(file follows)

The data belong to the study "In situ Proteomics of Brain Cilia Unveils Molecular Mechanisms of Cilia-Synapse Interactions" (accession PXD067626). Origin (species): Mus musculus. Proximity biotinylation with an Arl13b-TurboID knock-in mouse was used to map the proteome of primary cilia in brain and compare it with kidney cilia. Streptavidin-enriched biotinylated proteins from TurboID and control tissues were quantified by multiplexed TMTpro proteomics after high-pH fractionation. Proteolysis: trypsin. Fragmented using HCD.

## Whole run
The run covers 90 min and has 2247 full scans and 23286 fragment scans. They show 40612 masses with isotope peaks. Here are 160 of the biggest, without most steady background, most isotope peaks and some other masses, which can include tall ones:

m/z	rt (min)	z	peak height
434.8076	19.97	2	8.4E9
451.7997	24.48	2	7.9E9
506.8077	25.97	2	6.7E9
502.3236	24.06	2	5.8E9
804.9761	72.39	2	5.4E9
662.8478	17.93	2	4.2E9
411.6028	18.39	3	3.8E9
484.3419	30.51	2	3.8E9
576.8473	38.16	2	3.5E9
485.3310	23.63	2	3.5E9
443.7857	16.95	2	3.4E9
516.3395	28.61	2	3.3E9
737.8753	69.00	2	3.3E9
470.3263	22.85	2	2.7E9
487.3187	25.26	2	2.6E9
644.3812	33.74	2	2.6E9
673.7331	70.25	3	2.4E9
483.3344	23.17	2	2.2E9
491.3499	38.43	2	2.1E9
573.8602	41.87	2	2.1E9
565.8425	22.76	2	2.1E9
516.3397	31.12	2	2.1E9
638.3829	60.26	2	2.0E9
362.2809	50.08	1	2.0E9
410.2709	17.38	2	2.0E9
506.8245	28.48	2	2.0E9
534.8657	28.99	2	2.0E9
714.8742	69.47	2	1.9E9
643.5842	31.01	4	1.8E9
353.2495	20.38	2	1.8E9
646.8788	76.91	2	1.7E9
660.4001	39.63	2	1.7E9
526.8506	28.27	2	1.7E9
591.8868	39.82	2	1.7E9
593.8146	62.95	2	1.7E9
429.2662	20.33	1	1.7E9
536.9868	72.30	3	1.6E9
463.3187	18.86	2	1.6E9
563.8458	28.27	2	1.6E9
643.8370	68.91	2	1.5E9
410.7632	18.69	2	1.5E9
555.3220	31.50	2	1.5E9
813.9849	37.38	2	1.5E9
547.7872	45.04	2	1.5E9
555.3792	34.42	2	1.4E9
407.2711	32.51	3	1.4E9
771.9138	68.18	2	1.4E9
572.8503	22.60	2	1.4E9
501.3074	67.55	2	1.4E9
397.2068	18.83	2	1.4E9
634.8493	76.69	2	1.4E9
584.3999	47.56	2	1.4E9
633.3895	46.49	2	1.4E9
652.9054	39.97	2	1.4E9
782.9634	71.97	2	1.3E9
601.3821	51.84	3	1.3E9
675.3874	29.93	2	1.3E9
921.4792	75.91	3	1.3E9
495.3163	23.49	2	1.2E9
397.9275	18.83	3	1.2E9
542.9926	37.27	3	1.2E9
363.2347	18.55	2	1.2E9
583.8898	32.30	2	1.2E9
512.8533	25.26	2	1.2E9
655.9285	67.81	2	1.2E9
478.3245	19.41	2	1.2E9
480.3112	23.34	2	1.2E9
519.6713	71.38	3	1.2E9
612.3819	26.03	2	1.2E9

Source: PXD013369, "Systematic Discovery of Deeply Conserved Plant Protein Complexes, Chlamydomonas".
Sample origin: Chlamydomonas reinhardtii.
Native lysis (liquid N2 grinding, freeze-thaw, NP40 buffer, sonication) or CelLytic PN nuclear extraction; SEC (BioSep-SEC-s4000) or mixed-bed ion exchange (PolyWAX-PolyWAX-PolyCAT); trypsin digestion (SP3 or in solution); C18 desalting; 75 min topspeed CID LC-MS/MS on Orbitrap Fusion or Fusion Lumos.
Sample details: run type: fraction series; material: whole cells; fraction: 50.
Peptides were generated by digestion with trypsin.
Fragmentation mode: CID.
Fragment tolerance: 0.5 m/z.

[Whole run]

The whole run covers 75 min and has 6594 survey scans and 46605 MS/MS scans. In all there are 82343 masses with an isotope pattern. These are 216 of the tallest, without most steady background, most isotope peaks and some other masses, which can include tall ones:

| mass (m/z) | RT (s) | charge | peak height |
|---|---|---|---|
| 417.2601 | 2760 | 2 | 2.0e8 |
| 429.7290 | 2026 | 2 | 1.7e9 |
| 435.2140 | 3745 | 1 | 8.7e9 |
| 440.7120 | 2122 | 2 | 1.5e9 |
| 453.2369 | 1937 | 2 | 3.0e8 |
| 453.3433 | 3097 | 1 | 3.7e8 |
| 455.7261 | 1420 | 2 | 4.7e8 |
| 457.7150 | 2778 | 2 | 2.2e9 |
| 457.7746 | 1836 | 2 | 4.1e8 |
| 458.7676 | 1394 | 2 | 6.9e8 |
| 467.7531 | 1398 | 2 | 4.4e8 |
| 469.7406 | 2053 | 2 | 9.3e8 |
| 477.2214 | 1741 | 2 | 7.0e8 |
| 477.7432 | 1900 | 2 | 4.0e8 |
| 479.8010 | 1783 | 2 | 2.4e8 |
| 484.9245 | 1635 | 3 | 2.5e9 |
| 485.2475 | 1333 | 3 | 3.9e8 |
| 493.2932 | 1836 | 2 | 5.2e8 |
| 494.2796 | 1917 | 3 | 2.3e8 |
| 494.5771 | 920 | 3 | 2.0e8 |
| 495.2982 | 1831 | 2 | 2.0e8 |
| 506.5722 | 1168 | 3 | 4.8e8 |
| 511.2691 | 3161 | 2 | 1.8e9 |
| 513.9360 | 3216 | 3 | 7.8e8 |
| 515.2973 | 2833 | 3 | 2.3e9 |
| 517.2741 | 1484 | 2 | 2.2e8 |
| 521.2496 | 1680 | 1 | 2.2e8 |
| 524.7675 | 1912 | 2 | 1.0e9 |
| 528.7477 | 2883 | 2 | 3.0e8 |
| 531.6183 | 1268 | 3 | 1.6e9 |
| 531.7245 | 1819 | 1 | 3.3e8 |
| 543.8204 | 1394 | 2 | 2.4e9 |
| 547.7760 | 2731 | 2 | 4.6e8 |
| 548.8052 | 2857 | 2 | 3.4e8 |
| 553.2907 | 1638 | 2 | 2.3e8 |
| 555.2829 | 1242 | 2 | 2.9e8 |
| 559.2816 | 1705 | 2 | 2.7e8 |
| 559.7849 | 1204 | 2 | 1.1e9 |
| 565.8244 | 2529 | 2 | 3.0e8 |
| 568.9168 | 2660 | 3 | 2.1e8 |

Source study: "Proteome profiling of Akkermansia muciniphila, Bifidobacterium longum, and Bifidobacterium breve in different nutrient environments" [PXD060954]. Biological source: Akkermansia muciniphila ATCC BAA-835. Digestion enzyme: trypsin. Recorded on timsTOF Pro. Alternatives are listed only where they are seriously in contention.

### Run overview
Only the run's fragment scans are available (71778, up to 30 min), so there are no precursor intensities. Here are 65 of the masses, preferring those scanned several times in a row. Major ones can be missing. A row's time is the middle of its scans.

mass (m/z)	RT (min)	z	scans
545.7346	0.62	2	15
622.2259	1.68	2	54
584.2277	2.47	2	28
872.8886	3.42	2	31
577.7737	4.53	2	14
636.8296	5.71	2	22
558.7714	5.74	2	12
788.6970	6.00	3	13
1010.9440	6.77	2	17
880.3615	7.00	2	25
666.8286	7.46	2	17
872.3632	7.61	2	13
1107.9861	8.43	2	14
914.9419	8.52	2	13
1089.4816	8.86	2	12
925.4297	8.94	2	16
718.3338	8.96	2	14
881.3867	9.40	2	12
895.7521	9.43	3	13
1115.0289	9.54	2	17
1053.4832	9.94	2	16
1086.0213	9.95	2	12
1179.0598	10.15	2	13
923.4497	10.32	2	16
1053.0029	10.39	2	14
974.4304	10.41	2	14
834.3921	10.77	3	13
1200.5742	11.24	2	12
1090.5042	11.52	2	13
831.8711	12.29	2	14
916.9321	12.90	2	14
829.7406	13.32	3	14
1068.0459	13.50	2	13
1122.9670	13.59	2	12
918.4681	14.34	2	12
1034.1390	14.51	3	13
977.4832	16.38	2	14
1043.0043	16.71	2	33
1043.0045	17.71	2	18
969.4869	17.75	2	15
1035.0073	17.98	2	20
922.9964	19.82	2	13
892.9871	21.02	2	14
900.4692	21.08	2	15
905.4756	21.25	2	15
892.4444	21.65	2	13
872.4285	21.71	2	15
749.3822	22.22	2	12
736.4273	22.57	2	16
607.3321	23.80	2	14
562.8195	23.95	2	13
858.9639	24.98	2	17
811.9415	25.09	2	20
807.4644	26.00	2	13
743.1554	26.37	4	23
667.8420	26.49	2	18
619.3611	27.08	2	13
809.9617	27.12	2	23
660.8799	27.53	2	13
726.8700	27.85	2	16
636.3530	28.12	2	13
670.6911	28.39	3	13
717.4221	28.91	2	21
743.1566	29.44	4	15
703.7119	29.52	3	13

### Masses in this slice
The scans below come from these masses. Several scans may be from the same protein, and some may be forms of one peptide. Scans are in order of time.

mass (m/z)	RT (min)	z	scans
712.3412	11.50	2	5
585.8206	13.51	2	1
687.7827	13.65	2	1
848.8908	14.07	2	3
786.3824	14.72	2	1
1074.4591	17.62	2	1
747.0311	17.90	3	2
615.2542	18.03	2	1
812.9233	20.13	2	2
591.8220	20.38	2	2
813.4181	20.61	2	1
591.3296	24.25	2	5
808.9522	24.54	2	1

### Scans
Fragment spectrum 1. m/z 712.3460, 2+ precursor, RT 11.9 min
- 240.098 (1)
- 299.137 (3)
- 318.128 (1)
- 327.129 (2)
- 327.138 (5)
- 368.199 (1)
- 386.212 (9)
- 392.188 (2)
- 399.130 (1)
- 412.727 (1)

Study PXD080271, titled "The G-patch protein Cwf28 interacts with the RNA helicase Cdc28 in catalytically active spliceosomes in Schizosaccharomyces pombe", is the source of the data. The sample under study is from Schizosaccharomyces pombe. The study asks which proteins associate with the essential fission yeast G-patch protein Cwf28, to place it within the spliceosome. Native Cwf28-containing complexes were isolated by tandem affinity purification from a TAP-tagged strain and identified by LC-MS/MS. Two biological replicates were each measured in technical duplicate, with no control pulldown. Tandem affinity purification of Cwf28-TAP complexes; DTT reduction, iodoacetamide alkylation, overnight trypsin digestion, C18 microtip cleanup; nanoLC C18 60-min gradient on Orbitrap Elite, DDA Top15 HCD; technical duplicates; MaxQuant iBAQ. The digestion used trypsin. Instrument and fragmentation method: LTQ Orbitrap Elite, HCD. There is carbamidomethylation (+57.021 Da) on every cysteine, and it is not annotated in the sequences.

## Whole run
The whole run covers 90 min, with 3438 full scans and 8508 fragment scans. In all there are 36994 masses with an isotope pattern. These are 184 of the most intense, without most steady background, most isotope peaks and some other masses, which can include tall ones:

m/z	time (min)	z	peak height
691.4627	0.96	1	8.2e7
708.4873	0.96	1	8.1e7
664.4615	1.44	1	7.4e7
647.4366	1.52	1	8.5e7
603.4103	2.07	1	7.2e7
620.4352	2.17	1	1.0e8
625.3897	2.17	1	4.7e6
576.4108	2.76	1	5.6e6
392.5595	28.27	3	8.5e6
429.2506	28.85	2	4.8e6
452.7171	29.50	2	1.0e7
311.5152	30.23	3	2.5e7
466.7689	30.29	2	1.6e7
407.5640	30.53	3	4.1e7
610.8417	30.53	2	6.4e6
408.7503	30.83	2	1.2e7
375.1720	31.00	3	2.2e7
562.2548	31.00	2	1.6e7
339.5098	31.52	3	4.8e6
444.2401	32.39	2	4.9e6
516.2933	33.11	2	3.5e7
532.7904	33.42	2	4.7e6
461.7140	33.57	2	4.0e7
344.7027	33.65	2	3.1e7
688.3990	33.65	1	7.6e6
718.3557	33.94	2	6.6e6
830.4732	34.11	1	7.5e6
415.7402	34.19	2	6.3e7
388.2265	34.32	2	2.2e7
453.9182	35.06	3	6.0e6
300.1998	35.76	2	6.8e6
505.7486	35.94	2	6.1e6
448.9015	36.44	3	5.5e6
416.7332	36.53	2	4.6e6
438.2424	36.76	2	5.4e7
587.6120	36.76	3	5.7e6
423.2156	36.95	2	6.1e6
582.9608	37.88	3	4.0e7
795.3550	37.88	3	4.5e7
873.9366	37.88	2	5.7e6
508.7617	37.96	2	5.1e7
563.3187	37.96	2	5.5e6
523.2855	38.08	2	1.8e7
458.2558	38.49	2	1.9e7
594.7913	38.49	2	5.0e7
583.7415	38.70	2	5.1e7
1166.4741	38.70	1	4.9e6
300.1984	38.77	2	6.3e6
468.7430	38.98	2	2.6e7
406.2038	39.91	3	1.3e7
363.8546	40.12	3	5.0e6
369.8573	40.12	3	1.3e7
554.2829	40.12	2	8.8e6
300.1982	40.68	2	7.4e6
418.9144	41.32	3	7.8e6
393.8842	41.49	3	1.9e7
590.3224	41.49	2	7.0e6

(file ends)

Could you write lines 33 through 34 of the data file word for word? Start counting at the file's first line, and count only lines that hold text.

643.5842	31.01	4	1.8E9
353.2495	20.38	2	1.8E9